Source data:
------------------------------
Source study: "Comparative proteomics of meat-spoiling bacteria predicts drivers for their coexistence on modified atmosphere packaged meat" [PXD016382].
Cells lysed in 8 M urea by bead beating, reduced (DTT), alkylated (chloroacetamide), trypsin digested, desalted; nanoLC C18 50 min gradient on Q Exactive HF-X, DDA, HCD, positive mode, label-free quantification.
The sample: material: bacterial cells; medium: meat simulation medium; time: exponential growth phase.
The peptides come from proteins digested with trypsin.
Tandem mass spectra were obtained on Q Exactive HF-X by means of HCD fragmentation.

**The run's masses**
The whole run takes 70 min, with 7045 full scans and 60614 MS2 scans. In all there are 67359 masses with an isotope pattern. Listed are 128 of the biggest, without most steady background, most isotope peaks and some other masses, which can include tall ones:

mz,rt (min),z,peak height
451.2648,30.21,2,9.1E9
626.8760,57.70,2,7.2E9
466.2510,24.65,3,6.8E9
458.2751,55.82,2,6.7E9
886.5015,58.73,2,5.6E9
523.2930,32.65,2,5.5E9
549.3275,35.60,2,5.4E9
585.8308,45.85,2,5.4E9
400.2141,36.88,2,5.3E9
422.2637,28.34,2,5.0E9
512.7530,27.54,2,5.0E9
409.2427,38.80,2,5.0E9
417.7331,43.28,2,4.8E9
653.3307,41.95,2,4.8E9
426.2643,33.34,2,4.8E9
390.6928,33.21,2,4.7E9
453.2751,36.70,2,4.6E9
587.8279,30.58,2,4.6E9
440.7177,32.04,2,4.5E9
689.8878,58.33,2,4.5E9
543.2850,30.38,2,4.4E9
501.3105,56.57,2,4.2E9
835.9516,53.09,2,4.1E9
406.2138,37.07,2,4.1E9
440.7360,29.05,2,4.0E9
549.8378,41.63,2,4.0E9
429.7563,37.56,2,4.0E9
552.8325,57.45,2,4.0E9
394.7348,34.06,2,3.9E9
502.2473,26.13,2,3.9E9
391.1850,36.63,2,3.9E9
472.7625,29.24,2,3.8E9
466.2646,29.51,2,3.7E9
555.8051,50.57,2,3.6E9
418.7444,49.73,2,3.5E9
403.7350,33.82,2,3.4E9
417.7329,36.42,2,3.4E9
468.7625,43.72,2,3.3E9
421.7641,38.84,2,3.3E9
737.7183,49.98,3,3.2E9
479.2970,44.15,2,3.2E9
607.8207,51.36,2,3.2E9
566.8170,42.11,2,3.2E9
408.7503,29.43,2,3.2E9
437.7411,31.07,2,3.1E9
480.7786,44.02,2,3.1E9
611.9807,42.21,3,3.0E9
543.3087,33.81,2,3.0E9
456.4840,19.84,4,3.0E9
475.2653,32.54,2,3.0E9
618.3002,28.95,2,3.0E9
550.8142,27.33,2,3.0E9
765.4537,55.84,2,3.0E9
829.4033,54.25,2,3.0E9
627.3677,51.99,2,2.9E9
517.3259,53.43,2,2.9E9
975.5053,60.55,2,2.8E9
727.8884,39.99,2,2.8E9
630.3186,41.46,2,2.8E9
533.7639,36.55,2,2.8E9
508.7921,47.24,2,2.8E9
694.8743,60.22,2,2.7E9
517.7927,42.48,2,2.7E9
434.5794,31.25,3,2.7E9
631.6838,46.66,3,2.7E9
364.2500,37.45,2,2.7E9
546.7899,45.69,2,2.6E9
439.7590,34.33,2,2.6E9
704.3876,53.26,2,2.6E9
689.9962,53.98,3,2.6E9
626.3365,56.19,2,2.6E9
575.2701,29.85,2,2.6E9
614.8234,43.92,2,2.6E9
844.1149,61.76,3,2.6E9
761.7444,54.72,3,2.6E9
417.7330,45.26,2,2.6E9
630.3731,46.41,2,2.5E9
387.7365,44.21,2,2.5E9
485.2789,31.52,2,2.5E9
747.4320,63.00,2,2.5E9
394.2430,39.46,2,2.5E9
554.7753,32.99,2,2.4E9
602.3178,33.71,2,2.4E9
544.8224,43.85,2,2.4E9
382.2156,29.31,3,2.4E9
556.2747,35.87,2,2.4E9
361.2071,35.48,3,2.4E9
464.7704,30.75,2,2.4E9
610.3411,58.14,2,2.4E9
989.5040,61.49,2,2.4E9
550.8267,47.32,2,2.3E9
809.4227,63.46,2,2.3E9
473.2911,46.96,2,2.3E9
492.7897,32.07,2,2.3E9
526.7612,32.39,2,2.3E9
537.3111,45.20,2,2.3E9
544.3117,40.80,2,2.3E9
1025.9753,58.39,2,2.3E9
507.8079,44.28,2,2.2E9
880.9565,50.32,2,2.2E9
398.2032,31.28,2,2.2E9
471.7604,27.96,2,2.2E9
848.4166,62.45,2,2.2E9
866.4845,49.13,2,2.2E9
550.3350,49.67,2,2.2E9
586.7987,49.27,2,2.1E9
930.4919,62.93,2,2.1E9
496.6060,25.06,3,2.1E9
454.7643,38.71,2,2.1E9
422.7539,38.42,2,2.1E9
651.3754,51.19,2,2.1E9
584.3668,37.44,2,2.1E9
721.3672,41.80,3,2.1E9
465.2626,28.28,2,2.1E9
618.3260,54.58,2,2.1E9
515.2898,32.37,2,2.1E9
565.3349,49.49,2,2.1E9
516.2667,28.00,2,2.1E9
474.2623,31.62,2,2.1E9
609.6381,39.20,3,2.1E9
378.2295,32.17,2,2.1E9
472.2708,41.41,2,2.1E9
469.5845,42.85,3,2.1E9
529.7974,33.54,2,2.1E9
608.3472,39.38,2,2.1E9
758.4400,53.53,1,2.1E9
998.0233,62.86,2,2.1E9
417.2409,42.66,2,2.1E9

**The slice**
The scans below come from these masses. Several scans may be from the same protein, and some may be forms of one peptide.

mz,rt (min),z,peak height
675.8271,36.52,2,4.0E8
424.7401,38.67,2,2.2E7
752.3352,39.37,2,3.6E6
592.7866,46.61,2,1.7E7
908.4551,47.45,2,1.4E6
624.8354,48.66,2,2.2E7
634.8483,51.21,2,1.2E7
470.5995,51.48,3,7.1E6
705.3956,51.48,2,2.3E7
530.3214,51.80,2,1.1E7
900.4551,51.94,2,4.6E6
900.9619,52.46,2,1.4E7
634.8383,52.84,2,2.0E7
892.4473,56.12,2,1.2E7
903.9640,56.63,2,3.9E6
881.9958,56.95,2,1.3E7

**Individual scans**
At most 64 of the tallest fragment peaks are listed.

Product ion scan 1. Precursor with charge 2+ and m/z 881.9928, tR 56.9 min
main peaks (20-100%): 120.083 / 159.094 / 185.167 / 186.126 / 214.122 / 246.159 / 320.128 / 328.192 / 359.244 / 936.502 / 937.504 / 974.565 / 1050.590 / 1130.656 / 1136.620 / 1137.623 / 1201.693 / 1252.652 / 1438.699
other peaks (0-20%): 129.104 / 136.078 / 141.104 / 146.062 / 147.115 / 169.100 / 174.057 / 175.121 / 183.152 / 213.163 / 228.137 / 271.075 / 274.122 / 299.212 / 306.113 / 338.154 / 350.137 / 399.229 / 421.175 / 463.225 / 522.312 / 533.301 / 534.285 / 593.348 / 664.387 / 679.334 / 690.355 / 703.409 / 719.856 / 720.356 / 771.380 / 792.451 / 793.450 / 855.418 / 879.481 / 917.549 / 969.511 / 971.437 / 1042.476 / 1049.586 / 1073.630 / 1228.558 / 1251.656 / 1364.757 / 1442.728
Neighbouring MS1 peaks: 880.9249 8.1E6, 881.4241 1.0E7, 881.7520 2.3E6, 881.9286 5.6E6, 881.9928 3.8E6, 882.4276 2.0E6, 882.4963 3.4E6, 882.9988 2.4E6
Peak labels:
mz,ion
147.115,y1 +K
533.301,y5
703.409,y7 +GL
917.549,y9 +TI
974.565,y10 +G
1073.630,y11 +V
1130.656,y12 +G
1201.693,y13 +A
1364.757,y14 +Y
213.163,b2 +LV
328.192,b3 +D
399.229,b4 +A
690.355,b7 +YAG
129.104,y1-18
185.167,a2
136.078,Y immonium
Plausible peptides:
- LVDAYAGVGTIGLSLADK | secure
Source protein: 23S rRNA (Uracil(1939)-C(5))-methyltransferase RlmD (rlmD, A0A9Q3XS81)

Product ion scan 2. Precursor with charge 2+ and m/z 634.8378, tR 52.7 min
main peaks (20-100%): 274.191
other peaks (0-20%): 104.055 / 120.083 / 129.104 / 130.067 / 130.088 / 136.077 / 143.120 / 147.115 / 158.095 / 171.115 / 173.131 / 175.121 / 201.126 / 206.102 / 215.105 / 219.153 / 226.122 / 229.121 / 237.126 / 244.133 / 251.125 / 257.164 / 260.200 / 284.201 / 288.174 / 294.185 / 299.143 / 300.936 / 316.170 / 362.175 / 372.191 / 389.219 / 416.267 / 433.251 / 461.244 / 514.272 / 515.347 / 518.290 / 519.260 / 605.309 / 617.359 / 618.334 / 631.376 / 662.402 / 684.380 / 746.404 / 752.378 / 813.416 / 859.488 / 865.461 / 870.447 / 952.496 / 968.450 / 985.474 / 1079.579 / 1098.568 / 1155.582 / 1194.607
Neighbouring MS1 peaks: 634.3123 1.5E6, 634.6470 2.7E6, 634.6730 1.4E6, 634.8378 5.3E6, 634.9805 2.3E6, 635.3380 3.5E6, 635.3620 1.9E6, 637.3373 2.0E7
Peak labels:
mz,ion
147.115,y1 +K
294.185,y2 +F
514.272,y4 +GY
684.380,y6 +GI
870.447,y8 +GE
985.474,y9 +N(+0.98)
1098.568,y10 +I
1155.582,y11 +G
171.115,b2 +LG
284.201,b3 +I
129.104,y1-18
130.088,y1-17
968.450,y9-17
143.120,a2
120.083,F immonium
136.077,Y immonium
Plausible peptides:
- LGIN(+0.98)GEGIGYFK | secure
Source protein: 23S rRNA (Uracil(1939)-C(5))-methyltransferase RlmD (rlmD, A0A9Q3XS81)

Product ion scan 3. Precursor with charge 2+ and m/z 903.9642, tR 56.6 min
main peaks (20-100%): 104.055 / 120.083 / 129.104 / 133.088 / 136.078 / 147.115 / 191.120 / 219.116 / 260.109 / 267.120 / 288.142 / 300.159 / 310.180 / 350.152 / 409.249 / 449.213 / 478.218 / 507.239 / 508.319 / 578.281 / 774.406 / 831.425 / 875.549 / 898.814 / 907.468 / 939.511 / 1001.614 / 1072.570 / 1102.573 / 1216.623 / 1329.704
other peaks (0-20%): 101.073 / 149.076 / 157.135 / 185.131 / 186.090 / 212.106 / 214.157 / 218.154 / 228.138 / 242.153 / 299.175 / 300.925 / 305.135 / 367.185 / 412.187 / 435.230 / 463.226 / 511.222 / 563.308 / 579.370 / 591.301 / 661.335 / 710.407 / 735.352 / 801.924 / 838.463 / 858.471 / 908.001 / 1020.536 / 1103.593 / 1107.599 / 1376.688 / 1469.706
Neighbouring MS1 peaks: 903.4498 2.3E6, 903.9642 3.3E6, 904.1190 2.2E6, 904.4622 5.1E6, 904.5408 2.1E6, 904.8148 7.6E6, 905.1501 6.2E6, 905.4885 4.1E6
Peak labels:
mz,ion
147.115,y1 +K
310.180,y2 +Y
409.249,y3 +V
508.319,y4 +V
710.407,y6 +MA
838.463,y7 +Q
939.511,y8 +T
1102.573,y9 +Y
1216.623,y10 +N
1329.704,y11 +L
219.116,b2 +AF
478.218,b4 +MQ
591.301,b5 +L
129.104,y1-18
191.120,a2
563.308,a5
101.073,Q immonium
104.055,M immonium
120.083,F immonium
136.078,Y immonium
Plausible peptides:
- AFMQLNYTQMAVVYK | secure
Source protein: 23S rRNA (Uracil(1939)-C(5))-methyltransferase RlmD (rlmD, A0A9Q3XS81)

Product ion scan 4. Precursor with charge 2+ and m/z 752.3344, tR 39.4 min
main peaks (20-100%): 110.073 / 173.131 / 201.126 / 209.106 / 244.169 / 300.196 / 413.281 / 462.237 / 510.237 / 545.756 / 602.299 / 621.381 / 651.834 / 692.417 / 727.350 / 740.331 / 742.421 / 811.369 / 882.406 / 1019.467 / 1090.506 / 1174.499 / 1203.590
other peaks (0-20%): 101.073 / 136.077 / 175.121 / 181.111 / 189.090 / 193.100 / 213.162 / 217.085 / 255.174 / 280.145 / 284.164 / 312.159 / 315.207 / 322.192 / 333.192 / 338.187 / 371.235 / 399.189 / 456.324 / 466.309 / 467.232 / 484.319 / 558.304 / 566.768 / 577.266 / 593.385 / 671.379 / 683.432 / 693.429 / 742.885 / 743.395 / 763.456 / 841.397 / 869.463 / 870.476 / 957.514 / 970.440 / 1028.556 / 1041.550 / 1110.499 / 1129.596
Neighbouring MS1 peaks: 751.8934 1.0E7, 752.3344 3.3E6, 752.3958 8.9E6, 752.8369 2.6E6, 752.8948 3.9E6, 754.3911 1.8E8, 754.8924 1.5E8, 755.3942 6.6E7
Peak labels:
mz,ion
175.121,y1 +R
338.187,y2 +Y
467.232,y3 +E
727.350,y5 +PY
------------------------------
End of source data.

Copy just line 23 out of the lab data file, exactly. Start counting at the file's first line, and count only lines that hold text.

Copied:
426.2643,33.34,2,4.8E9